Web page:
"In Germany, they first came for the communists, and I didn't speak up because I wasn't a communist. Then they came for the Jews, and I didn't speak up because I wasn't a Jew. Then they came for the trade unionists, and I didn't speak up because I wasn't a trade unionist. Then they came for the Catholics and I didn't speak up because I wasn't a Catholic. Then they came for me–and by that time there was nobody left to speak up."
—Martin Niemöller (1945) [he served seven years in a concentration camp]
“You know, most men would get discouraged by now. Fortunately for you, I am not most men!”"The point of the Fourth Amendment, which often is not grasped by zealous officers, is not that it denies law enforcement the support of the usual inferences which reasonable men draw from evidence. Its protection consists in requiring that those inferences be drawn by a neutral and detached magistrate instead of being judged by the officer engaged in the often competitive enterprise of ferreting out crime."
---Pepé Le Pew
—Johnson v. United States, 333 U.S. 10, 13-14 (1948)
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Category Archives: Warrant execution
N.D.Cal.: Cell-site simulator requires SW; state law doesn’t permit federal officers to execute state SW
(1) The government’s disclaiming a critical fact in the affidavit for search warrant undermines the probable cause vitiating the warrant. (2) “Use of a cell-site simulator requires a warrant. See United States v. Ellis, 270 F. Supp. 3d 1134, 1141-46 … Continue reading
“The officers followed a reasonable protocol in conducting the search. The protocol was not in the warrant, but this did not render the warrant defective. See United States v. Khanani, 502 F.3d 1281, 1290 (11th Cir. 2007). And in any … Continue reading
DE: A visitor’s car parked outside a house being raided wasn’t enough to search it; here, however, the keys were found next to heroin inside, and that was enough
Defendant’s vehicle was parked outside of a house where a search was going down. Merely being outside isn’t cause to search the car. Finding the keys next to heroin inside was because that provided nexus to the drugs in the … Continue reading
D.Utah: Def told his friend that police failed to seize something they were looking for in the search of his house, and that justified an obstruction enhancement under USSG 3C1.1
“The Presentence Reported noted that, after his arrest, Petitioner called an individual who was living at his home. Petitioner instructed this person to get rid of additional evidence that police had not found during the execution of the search warrant. … Continue reading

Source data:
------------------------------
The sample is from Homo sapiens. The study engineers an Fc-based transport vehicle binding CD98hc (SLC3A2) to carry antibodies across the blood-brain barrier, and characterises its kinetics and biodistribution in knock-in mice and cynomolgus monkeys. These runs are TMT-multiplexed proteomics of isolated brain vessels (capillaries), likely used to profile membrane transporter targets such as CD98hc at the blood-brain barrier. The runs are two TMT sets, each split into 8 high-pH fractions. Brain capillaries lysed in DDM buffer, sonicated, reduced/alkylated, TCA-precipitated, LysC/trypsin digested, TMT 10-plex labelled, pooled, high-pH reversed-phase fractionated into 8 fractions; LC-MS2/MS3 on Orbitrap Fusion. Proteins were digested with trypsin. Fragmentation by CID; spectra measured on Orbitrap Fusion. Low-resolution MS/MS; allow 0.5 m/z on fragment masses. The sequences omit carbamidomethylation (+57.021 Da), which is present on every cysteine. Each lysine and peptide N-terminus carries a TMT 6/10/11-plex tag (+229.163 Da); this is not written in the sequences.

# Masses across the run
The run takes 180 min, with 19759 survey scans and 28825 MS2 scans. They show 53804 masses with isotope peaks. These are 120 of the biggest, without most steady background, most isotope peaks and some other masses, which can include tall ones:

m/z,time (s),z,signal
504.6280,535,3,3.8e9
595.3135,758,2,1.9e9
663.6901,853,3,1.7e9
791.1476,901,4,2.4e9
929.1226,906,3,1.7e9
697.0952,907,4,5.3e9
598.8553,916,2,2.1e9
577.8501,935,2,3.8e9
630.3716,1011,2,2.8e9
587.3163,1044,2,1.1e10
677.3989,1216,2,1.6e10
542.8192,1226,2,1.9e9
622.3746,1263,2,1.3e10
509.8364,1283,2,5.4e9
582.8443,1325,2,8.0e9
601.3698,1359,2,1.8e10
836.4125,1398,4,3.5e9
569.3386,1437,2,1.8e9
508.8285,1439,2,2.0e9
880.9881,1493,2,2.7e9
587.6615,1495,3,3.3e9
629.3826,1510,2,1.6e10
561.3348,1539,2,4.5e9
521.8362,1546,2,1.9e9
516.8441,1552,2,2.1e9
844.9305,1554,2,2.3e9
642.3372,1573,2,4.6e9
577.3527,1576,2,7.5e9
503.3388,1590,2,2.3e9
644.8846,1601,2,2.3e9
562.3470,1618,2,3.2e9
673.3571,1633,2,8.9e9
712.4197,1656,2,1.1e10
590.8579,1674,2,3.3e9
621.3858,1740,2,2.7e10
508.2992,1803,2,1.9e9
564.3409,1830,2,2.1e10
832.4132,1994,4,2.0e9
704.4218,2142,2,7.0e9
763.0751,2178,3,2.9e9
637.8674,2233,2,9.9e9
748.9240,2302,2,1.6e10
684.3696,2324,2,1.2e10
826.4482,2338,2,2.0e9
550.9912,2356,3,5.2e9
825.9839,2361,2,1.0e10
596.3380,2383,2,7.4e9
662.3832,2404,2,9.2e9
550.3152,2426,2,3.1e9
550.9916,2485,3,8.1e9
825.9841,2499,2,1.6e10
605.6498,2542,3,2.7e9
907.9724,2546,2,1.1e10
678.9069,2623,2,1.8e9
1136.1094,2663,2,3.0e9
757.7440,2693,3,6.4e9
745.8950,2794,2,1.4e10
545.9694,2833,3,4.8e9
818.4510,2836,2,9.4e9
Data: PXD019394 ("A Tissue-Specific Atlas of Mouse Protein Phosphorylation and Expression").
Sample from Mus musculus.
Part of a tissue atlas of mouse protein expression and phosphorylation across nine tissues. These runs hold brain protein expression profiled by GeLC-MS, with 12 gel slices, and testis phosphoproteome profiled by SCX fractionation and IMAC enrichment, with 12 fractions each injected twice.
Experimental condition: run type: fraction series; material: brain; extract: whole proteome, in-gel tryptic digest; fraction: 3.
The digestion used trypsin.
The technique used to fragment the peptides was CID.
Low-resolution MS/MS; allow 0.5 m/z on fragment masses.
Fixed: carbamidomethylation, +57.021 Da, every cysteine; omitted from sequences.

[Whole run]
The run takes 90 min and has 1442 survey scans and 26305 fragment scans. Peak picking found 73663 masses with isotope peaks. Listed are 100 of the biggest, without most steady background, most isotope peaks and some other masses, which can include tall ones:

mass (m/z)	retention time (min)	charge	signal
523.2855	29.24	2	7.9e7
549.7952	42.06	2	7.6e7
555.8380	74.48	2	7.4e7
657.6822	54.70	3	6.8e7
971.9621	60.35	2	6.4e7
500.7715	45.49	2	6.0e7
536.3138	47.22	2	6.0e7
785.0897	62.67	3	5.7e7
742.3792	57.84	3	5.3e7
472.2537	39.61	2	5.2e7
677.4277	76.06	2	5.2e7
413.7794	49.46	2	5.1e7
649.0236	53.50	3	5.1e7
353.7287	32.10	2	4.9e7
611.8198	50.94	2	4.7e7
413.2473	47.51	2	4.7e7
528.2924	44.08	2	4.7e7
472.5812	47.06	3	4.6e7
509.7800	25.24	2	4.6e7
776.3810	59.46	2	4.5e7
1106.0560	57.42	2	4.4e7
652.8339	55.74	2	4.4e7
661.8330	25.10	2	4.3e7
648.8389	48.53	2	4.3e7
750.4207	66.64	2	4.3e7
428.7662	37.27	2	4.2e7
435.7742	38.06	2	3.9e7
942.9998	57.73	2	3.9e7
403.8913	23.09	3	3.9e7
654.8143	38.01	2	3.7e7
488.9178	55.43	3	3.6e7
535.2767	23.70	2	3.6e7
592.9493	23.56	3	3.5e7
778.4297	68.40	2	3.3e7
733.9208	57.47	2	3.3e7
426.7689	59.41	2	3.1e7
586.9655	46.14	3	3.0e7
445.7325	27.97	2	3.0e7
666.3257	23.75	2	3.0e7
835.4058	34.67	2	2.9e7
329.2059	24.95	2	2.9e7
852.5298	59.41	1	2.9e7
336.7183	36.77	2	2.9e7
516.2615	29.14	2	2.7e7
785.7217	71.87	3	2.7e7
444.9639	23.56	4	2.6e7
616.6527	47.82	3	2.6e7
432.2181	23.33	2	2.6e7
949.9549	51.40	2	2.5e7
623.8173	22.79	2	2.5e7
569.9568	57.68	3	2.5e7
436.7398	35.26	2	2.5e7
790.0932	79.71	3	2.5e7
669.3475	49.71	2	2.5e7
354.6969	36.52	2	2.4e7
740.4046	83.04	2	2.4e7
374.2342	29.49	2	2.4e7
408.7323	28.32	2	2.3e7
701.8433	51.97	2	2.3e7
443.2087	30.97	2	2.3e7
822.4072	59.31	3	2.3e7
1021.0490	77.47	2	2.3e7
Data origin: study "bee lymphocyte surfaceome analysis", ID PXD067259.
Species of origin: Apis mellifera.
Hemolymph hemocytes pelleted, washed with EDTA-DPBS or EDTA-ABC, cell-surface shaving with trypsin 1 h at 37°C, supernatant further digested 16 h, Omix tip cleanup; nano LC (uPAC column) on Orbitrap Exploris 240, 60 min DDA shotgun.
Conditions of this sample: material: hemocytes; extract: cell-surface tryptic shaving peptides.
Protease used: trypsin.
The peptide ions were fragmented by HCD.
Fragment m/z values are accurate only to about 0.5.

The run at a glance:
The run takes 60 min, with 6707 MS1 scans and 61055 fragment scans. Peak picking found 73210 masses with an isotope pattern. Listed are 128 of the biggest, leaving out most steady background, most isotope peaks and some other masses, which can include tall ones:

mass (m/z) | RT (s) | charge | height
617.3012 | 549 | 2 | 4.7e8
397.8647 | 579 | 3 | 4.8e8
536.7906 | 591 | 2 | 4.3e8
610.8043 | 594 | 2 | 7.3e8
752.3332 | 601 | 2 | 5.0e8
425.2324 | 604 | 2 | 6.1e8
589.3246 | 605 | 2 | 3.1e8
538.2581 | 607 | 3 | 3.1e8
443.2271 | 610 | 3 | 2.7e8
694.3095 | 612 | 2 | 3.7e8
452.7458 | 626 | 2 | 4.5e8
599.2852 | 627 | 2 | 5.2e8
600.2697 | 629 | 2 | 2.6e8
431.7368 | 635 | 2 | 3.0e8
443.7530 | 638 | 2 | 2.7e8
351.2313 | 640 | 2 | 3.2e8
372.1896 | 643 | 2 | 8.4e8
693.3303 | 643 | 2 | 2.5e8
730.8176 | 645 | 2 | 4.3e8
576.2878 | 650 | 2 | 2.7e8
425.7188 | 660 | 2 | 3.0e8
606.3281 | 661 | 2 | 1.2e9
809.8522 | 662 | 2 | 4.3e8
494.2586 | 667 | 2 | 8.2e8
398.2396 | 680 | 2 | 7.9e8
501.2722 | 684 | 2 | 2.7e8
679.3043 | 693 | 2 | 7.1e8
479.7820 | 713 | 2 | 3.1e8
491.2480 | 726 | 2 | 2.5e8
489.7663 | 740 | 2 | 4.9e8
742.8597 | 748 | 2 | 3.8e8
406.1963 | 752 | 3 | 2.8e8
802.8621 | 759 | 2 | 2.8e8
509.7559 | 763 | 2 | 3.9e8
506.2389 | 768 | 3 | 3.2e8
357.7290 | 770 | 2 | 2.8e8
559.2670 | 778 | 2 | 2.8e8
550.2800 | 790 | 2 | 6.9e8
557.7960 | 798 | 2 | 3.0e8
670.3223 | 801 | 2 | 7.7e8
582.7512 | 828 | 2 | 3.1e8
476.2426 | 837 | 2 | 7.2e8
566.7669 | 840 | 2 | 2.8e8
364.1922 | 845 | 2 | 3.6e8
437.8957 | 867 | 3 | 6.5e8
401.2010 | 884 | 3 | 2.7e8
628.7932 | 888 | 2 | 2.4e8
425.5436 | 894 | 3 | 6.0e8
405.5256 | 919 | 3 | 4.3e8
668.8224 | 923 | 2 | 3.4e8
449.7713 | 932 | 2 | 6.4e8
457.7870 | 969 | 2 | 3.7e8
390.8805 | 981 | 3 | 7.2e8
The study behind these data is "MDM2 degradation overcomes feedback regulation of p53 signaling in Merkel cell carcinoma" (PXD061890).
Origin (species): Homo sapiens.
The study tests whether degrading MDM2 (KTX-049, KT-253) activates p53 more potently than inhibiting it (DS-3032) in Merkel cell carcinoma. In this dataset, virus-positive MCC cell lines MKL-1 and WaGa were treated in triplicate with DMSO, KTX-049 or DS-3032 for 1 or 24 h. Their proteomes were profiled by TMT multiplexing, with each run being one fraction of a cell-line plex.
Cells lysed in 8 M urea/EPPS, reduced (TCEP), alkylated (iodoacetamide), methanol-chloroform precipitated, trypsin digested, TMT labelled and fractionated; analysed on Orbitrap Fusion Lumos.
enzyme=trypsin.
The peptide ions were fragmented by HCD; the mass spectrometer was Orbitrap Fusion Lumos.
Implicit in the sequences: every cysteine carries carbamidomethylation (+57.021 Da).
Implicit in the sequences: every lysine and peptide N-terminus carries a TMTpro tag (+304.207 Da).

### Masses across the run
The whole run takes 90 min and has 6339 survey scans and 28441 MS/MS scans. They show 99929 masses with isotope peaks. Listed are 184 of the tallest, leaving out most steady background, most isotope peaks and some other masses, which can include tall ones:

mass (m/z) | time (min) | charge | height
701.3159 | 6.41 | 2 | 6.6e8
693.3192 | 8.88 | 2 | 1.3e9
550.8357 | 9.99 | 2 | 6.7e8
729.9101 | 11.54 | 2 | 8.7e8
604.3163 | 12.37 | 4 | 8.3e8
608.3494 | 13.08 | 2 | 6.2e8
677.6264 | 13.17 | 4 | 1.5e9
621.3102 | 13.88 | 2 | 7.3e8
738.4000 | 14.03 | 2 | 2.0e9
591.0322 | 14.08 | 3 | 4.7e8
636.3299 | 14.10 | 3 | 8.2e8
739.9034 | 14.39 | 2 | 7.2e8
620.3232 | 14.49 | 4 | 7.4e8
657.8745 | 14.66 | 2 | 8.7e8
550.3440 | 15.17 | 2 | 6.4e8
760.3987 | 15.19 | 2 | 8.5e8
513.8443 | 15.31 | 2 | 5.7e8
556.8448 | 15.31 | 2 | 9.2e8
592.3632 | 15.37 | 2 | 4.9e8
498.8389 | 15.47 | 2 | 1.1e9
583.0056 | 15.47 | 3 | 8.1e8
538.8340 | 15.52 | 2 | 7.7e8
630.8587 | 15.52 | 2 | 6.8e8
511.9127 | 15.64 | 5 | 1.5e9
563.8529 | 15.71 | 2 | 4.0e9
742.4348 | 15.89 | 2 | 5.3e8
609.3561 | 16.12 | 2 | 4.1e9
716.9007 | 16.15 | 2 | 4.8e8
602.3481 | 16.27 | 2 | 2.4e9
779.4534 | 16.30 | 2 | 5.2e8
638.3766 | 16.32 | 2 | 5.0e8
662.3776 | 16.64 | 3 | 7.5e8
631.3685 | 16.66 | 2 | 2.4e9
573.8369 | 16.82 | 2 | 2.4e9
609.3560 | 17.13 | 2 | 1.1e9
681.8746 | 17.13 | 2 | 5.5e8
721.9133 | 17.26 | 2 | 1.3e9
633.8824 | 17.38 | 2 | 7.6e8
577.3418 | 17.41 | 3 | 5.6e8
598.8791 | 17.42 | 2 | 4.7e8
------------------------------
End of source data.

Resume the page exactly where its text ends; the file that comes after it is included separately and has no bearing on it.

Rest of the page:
It is difficult for law enforcement officers to describe in the search warrant a protocol for searching electronic data from a cell phone, whether it be a mechanical search or an electronic search. In fact, Cellebrite didn’t work on one … Continue reading
“The district court also did not err in granting summary judgment in favor of the individual defendants on Strong and Byers’ claims that the detention violated their Fourth Amendment rights. Officers may detain all persons present when a warrant is … Continue reading
Sputnik News: US Sheriff Wildly Exaggerates Drug Bust for Social Media Fame (VIDEO) [raid turns up nothing]
Sputnik News: US Sheriff Wildly Exaggerates Drug Bust for Social Media Fame (VIDEO) Drug raid at a “narcotics” house with MRAP vehicle and SWAT team turns up nothing; gets viewed 3.4m times. Police raids consistently show up on social media … Continue reading
An oral motion to suppress fails. It was required to be in writing for the record. People v. Hinojoso-Soto, 2018 NY Slip Op 03264, 2018 N.Y. App. Div. LEXIS 3195 (4th Dept. May 4, 2018). Driving a car at a … Continue reading
It was clearly established that search of the wrong house because of inadequate investigation violated the Fourth Amendment. Gerhart v. Barnes, 2018 U.S. App. LEXIS 10626 (5th Cir. Apr. 26, 2018), prior opinion Gerhart v. McLendon, 2017 U.S. App. LEXIS … Continue reading
The fact defendant has already been charged with a crime does not prevent a search warrant issuing for DNA to link him further to it. Humbert v. United States, 2018 U.S. Dist. LEXIS 68779 (S.D. Fla. Apr. 24, 2018). Sale … Continue reading
“Neither the Fourth Amendment nor Rule 41 requires the executing officer to serve a search warrant on the owner before beginning the search. United States v. Grubbs, 547 U.S. 90, 98-99 (2006). Counsel was not ineffective for failing to file … Continue reading
Lawfare: Prosecuting Attorneys Alongside Clients: Some Recent Examples By Harry Larson & Sabrina McCubbin